EU Parliament adopts new tough car approval rules after VW scandal

EPA/FOCKE STRANGMANN

EU Parliament adopts new tough car approval rules after VW scandal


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The European Parliament today approved concrete proposals to prevent a repetition of ‘Dieselgate’ in the near future, and to provide proper compensation to the affected EU consumers.

In response to revelations that the German car maker used software to cheat U.S. diesel pollution controls – a scandal that spotlighted the EU’s lax vehicle regulations – the European Commission proposed an overhaul of rules on how vehicles are licensed and tested across the bloc.

EU lawmakers voted 585 to 77 in favour of the draft bill, which would bolster EU oversight and allow Brussels to fine car makers up to 30,000 euros per vehicle.

The fact that diesel cars’ nitrogen oxide (NOx) emissions are much higher in real driving conditions than in laboratory tests was known to the EU member states and Commission over a decade ago. They should now act swiftly to improve tests and checks on new cars on EU roads, say MEPs in recommendations voted on Tuesday. In a separate vote, MEPs also amended EU “type approval” rules to make environmental and safety testing more independent, with stricter oversight of cars already on the road.

The non-binding recommendations to the Commission and the Council are based on a final report by the Committee of Inquiry into Emission Measurement in the Automotive Sector (EMIS).
The final report of the enquiry committee states how following the evidence given it became amply clear that Dieselgate could have been avoided if the different Member States and the European Commission acted upon their legal and administrative responsibilities.

The ‘Dieselgate’ scandal saw the multinational company Volkswagen admitting it had intentionally programmed diesel engines to activate certain emission controls only during laboratory testing, which did not reflect the same emission levels in the real world. This scandal involved around 11 million vehicles sold worldwide between 2009 and 2015.

The key recommendations are that:

• all work on drafting on air quality and emissions legislation should be placed within the portfolio of a single Commissioner and Directorate-General, to improve oversight and focus,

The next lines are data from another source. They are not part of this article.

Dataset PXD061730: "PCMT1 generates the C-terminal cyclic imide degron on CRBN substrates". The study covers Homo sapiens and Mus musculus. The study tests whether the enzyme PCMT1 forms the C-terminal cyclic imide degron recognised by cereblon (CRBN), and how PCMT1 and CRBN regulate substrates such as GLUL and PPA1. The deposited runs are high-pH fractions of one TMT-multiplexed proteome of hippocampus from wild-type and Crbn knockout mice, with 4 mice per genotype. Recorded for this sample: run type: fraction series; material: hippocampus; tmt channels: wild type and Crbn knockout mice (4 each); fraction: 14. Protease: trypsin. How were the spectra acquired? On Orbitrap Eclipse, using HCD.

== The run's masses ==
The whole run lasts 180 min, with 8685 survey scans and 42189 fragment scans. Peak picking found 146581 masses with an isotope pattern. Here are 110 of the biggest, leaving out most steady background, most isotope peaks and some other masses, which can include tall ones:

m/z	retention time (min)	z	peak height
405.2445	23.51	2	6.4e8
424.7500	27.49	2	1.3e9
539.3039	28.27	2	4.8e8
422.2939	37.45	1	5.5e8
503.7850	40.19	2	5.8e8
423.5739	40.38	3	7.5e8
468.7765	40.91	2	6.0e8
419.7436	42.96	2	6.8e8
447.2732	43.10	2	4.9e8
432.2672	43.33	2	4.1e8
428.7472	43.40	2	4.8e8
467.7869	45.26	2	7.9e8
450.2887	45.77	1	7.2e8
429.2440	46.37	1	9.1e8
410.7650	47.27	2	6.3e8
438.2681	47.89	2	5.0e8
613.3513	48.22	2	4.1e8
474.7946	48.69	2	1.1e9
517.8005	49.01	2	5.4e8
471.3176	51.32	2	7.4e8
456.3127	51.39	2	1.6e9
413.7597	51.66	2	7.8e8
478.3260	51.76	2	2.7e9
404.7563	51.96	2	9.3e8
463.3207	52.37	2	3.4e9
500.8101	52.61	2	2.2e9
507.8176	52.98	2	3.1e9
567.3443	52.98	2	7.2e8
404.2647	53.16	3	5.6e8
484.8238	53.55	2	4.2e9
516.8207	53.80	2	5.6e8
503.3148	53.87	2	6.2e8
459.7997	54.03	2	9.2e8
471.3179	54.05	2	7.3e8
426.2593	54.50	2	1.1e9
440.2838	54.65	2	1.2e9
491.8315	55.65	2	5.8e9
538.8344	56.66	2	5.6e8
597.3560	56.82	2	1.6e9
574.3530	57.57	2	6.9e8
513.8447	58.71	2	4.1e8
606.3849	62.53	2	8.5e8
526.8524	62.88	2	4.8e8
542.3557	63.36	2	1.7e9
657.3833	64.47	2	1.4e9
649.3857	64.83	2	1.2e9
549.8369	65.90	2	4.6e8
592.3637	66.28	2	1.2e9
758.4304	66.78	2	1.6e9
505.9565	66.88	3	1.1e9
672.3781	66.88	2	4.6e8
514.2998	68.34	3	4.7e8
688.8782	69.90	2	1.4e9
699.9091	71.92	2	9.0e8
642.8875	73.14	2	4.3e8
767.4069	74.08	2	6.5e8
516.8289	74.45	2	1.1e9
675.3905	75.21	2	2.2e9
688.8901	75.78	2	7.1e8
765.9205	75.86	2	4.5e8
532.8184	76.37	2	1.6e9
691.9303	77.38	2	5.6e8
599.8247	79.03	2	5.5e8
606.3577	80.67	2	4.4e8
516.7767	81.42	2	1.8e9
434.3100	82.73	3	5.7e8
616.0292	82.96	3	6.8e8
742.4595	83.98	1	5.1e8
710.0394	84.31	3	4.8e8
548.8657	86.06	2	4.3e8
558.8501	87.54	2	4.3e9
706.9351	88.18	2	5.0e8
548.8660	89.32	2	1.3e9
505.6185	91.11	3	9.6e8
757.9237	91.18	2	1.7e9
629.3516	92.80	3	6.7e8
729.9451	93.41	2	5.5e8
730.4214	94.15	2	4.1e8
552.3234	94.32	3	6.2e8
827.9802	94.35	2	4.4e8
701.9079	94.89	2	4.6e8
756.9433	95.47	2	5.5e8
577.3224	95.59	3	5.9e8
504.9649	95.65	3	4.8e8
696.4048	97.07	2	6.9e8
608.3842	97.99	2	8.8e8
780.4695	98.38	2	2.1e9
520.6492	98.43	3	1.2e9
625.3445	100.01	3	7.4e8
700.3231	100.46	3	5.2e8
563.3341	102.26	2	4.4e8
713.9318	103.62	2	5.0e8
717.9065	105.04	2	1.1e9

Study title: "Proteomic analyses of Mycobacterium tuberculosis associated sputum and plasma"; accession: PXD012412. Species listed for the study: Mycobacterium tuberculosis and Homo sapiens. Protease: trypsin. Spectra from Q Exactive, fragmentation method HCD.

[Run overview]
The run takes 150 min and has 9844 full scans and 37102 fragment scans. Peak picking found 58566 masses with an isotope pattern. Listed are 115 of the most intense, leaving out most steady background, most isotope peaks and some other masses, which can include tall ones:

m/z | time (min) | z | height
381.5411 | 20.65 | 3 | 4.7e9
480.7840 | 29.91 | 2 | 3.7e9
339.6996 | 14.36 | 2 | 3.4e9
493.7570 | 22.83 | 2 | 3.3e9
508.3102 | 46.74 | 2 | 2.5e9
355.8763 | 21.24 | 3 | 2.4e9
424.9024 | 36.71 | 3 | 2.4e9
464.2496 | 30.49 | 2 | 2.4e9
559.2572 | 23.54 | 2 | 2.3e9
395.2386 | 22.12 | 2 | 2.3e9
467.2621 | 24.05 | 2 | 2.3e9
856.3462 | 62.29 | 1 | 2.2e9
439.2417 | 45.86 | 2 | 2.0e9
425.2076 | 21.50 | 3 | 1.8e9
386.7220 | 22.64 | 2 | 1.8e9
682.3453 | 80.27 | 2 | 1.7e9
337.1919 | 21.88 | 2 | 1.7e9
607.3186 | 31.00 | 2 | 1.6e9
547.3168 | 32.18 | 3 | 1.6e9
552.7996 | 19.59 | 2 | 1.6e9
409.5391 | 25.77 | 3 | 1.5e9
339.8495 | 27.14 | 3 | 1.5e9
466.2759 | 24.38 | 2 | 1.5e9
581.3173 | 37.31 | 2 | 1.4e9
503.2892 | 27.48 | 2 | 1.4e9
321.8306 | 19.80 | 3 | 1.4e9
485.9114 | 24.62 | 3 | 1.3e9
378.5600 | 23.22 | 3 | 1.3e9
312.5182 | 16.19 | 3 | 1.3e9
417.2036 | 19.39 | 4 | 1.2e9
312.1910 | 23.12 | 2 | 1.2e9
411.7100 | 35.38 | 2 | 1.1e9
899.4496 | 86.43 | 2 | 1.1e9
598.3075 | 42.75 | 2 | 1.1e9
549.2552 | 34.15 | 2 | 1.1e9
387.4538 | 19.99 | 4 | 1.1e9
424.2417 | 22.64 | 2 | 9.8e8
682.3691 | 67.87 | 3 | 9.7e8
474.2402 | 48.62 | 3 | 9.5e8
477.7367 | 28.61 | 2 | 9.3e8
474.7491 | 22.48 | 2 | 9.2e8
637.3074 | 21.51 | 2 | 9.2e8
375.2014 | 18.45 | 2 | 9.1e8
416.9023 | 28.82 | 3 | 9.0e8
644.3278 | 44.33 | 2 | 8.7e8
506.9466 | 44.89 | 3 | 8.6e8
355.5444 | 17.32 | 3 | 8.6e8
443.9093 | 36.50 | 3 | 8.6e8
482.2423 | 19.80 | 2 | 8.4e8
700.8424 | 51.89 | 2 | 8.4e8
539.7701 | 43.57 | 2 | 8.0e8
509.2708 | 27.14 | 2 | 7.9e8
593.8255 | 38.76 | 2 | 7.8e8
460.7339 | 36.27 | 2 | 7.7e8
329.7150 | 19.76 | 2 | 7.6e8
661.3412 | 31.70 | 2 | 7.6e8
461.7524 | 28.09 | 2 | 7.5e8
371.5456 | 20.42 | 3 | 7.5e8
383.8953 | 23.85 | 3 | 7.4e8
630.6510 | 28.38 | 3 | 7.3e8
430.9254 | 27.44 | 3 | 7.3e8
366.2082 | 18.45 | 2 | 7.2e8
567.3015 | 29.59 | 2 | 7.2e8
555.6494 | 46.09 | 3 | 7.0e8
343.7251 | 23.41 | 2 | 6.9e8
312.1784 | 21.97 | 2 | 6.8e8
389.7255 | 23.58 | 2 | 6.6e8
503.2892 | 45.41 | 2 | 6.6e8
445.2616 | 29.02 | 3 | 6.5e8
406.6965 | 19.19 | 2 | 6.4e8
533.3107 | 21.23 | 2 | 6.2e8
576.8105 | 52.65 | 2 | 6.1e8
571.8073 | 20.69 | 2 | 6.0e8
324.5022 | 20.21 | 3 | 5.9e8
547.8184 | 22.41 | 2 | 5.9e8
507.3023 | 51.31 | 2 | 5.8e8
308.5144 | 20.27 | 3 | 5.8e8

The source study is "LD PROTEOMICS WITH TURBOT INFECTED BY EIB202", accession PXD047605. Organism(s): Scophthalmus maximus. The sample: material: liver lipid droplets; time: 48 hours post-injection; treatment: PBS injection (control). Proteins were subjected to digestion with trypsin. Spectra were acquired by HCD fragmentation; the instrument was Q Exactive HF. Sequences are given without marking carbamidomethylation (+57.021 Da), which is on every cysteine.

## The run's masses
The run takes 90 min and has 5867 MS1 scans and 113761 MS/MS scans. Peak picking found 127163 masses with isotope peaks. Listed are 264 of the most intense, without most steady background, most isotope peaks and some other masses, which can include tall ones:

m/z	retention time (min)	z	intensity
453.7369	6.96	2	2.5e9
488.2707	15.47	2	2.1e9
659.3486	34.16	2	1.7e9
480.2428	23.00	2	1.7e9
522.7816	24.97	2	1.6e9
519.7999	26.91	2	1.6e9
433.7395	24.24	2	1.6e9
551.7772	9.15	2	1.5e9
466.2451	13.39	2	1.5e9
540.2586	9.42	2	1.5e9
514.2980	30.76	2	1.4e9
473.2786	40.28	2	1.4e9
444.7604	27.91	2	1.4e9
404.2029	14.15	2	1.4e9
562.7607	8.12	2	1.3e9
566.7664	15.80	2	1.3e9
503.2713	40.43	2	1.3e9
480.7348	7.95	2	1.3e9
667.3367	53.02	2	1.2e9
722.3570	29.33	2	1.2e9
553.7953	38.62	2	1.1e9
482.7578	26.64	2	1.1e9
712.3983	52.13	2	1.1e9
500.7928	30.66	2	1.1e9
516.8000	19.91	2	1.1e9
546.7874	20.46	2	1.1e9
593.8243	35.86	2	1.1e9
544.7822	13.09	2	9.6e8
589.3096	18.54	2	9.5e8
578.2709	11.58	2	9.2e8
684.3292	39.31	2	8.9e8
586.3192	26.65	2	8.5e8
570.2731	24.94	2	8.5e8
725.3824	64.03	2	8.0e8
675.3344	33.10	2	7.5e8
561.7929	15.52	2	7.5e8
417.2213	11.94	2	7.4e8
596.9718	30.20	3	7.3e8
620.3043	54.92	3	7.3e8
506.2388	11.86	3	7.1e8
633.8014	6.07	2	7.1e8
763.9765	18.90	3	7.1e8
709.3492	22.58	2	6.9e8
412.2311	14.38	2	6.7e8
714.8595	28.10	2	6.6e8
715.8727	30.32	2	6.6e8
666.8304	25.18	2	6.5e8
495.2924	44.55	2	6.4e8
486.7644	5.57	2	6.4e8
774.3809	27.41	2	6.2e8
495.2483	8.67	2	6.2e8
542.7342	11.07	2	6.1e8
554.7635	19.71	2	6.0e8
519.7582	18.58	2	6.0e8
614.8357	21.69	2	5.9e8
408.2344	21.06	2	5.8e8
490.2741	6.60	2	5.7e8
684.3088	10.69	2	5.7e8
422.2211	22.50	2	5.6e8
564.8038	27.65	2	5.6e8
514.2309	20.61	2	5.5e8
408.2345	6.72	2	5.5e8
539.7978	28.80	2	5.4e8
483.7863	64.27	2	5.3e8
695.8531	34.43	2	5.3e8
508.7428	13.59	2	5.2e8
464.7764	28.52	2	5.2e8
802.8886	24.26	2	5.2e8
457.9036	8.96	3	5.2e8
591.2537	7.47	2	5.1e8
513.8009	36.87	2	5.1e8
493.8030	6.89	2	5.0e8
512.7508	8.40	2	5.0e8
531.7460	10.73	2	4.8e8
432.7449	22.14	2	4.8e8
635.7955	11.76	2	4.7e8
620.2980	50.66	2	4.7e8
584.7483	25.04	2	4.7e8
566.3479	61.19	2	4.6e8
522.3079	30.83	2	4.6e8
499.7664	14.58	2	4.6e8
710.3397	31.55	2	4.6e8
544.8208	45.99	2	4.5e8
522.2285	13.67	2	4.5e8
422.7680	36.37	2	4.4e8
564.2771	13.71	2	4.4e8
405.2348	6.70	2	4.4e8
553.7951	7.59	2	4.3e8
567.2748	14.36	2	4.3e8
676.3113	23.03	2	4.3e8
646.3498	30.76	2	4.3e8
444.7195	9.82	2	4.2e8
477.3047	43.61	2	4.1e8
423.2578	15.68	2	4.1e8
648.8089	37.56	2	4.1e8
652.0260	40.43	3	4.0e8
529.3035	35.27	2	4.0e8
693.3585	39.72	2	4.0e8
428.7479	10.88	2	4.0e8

• EU legislation on real driving emissions should be adopted swiftly, with tests covering a wide range of driving conditions, but also with non-predictable variations to detect illegal defeat devices,

• car buyers affected by the scandal should be financially compensated by the car manufacturers involved. The Commission should also propose rules for a collective harmonised EU redress system, strengthening consumer protection, and

 

• new type approval rules should be adopted as quickly as possible, to introduce new EU oversight of the system, with clearly defined responsibilities.
 In a separate vote, Parliament approved changes to the EU Commission’s draft law on type approval to improve control of the work done by testing centres and national authorities who approve vehicles for sale. Checks on cars already on the road should be stepped up and the Commission should get more oversight whether national authorities are doing their job and, in some cases, test cars itself.

Each year EU member states would have to test at least 20% of the car models placed on the market in their country in the previous year, and fines imposed by the Commission on car manufacturers who falsify test results could be of €30,000 per vehicle, says the text. Penalty revenue should be used to support market surveillance, benefit affected consumers or for environmental protection, it adds.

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